IS attacks Christian villages in northeast Syria, kidnaps scores of people
Damascus (AsiaNews) - Islamic state (IS) militias abducted scores of Syrian Christians, following a series of raids yesterday in a number of villages in the northeast of the country, near the border with Turkey.
Yesterday morning, IS fighters in pick-up trucks and jeeps flying the group's black carried out raids along the Khabur River in al-Hasakah province in northeast Syria, including the Assyrian villages of Tel Tamar, Tel Shamiran, Tel Hurmiz, Tel Goran, and Tel Khareta.
Initially, Chaldean Christians were thought to have been taken. Later, reports indicated that they were Assyrians. Those who managed to escape made their way east to the largely Kurdish-controlled city of al-Hasakah (Hesîçe).
Contacted by local witnesses, Canadian activists were first to report the abductions. Today, the UK-based Syrian Observatory for Human Rights, which monitors the situation in Syria, repeated the story, saying that men, women and children were seized in a series of dawn raids. And that thousands of people had fled the violence.
Sources in the Apostolic Nunciature in Damascus told AsiaNews that they "were checking the reports", but that they "did not have any official statement and that it was difficult to get detailed information" from the area where the abductions are said to have occurred.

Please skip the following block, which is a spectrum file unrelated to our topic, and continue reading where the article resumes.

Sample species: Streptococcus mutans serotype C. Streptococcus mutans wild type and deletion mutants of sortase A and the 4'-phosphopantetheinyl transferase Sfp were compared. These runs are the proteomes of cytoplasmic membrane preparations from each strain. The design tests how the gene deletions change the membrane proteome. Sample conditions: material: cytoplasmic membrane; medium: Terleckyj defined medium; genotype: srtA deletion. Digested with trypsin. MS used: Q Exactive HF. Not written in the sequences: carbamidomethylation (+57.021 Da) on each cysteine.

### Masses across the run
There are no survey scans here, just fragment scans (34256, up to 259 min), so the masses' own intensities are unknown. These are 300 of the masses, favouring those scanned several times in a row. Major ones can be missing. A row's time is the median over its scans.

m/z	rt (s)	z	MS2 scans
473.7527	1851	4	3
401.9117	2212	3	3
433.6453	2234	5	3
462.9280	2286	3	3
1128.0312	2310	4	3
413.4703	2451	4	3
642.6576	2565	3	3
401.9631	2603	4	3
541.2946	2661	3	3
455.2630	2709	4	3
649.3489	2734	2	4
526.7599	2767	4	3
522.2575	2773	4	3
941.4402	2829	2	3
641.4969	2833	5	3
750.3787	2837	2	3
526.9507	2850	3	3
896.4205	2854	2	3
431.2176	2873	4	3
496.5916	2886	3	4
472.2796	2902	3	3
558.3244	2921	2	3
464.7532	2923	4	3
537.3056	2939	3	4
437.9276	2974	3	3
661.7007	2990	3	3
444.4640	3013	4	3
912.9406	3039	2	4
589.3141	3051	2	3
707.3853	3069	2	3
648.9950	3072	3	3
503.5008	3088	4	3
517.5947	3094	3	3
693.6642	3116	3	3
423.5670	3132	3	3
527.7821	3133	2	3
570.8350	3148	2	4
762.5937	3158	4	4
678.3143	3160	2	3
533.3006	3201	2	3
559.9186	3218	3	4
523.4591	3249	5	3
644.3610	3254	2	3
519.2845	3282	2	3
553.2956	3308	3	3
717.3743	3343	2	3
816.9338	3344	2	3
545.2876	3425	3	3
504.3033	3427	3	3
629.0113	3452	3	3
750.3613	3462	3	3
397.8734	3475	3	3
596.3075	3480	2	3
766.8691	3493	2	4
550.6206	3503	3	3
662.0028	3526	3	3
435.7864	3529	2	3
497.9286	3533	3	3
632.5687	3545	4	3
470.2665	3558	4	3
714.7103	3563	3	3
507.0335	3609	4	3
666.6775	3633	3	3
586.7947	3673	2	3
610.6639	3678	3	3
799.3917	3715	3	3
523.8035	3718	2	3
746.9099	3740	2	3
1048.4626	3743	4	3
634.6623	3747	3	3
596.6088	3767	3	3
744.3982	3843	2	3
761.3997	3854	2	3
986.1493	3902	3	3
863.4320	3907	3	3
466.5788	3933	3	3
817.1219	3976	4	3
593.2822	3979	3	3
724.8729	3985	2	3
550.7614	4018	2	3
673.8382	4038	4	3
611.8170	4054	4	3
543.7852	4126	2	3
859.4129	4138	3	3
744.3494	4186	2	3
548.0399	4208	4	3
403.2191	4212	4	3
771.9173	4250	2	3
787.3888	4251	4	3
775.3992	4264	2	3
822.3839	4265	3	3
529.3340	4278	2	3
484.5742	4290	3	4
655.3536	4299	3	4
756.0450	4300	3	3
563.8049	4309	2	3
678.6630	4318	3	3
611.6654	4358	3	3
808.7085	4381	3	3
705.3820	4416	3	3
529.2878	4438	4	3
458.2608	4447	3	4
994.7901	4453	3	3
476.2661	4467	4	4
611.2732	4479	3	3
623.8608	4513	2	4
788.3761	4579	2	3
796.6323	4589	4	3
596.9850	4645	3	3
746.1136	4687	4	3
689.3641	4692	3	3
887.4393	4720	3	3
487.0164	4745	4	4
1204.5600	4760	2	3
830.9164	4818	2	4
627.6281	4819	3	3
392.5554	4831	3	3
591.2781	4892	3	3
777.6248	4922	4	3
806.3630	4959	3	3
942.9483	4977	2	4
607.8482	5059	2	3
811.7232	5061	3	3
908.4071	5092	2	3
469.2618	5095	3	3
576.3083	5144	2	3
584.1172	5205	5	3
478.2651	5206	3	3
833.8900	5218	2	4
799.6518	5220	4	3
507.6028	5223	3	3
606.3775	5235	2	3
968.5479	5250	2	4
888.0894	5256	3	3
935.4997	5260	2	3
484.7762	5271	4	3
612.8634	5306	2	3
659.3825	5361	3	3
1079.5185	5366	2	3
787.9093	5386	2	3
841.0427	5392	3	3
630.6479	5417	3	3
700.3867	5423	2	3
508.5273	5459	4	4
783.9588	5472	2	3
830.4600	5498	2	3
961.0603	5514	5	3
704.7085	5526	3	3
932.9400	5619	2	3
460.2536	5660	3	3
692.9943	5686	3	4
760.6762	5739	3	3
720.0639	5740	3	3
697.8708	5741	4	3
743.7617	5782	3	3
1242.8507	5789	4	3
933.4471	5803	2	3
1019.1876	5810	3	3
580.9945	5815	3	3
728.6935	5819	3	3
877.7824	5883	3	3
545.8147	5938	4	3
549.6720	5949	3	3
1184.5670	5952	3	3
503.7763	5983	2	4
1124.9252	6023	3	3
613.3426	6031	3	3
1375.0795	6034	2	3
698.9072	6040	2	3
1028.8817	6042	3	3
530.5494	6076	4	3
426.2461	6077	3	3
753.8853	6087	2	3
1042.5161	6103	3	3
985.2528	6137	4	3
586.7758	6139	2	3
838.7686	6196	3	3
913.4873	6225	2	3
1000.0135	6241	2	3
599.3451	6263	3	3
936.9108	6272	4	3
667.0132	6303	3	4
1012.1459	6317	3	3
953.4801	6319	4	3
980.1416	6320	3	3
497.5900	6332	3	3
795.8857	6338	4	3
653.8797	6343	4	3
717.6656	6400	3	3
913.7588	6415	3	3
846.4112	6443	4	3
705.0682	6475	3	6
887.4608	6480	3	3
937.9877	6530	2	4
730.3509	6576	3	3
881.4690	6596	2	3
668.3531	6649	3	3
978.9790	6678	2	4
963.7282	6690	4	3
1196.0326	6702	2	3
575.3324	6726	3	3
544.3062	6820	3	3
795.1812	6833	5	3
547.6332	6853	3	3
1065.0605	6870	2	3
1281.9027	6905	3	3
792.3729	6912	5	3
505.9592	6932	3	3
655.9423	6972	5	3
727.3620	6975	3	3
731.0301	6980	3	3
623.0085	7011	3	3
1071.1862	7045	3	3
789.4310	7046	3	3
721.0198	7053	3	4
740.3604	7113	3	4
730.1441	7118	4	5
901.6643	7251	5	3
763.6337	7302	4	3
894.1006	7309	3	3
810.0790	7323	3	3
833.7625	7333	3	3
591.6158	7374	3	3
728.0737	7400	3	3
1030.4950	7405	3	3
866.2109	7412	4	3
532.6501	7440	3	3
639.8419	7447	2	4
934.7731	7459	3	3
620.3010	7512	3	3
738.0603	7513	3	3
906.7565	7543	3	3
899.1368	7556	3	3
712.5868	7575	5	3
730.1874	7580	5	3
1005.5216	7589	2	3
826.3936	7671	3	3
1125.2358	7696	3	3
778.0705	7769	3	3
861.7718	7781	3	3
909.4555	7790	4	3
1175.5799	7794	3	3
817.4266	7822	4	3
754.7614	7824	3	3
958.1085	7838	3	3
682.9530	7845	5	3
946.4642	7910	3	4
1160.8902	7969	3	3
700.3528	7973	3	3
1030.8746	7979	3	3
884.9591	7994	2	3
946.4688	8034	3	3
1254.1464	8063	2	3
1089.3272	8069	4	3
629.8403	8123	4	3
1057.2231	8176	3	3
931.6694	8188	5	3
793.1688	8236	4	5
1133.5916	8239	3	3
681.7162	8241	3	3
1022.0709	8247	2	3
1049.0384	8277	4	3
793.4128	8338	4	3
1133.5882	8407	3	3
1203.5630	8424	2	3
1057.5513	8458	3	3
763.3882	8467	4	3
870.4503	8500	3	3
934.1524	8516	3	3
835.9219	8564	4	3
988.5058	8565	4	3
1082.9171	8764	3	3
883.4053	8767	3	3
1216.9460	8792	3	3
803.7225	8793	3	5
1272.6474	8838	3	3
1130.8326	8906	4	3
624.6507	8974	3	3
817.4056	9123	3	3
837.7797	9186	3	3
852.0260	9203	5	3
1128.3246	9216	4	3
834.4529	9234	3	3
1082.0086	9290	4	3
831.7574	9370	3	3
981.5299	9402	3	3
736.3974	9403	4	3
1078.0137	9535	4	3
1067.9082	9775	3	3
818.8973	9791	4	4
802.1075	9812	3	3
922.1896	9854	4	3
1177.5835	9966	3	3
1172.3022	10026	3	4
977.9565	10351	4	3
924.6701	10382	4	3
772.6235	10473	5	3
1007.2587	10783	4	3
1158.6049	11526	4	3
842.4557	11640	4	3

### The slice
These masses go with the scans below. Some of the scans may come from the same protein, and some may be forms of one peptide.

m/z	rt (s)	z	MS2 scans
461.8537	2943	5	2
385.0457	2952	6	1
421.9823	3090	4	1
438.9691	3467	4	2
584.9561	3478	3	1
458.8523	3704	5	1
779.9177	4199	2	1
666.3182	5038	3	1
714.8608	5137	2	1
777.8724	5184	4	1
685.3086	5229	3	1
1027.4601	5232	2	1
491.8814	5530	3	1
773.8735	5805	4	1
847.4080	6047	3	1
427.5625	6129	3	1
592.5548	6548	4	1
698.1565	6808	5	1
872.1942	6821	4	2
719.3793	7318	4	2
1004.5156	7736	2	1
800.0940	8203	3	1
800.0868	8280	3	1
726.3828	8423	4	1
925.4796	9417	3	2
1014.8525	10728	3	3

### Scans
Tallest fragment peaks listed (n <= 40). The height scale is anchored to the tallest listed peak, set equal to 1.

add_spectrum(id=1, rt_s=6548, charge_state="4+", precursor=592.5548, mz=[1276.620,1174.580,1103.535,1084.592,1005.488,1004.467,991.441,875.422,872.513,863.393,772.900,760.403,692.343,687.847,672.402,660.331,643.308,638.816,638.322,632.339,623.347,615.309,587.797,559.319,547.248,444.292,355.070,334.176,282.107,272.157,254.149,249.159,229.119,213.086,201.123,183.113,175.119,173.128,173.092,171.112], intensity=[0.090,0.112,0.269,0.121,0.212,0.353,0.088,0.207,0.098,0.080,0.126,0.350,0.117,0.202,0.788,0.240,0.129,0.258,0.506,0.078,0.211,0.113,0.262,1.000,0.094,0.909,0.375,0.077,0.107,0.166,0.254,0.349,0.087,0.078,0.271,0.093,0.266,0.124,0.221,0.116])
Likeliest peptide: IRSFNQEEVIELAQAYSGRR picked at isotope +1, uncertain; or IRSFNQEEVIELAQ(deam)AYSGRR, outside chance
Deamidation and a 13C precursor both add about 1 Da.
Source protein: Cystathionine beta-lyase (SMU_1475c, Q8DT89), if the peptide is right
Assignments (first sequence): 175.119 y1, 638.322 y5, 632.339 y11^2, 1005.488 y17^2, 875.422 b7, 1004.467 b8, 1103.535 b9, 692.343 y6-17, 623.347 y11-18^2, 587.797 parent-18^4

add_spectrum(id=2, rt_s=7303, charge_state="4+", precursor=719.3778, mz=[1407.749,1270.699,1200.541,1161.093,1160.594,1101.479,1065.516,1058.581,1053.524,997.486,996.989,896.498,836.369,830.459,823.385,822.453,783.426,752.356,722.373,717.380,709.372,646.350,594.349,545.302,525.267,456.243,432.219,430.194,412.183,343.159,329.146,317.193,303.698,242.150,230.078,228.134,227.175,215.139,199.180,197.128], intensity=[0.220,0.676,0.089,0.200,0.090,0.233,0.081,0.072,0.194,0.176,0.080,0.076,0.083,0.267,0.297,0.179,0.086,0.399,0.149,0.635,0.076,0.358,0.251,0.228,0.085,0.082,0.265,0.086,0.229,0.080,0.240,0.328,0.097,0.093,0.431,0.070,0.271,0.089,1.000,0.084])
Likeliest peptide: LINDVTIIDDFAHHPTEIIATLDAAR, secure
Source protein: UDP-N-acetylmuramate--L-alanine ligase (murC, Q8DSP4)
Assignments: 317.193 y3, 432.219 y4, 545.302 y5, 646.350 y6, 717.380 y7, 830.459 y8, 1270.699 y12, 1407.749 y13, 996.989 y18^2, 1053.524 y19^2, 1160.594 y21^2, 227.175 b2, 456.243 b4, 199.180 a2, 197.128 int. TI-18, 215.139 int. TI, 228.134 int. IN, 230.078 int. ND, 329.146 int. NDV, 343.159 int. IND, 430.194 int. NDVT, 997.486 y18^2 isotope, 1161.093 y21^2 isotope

The same sources urged caution because "it is easy to raise the alarm, but not so easy to figure out the situation since we are in a war situation."
A number of churches were destroyed, AINA reported, including the church in Tel Hurmiz, one of the oldest churches in Syria, the Mar Bisho church in Tel Shamiran, the church in Qabr Shamiy and the church in Tel Baloua. However, Church sources have not confirmed the information.
Some suggest that IS seized at least 90 people from Assyrian Christian villages in northeastern Syria to exchange for IS fighters held by Kurds. Others believe that extortion was behind the multiple abductions; however, the latter explanation appears less credible.
Since the beginning of the uprising against Syrian President Bashar al Assad in 2011, more than 3.2 million people have fled the country whilst another 7.6 million are internally displaced. At least 200,000 people have been killed in the fighting, many of them civilians.
In the spring of 2013, the Islamic State group emerged out of the cauldron of Syria's civil war, in all its violence and brutality.
From that moment, it rapidly pushed forward, seizing large swathes of Syria and Iraq, where it began imposing a virtual reign of terror. (DS)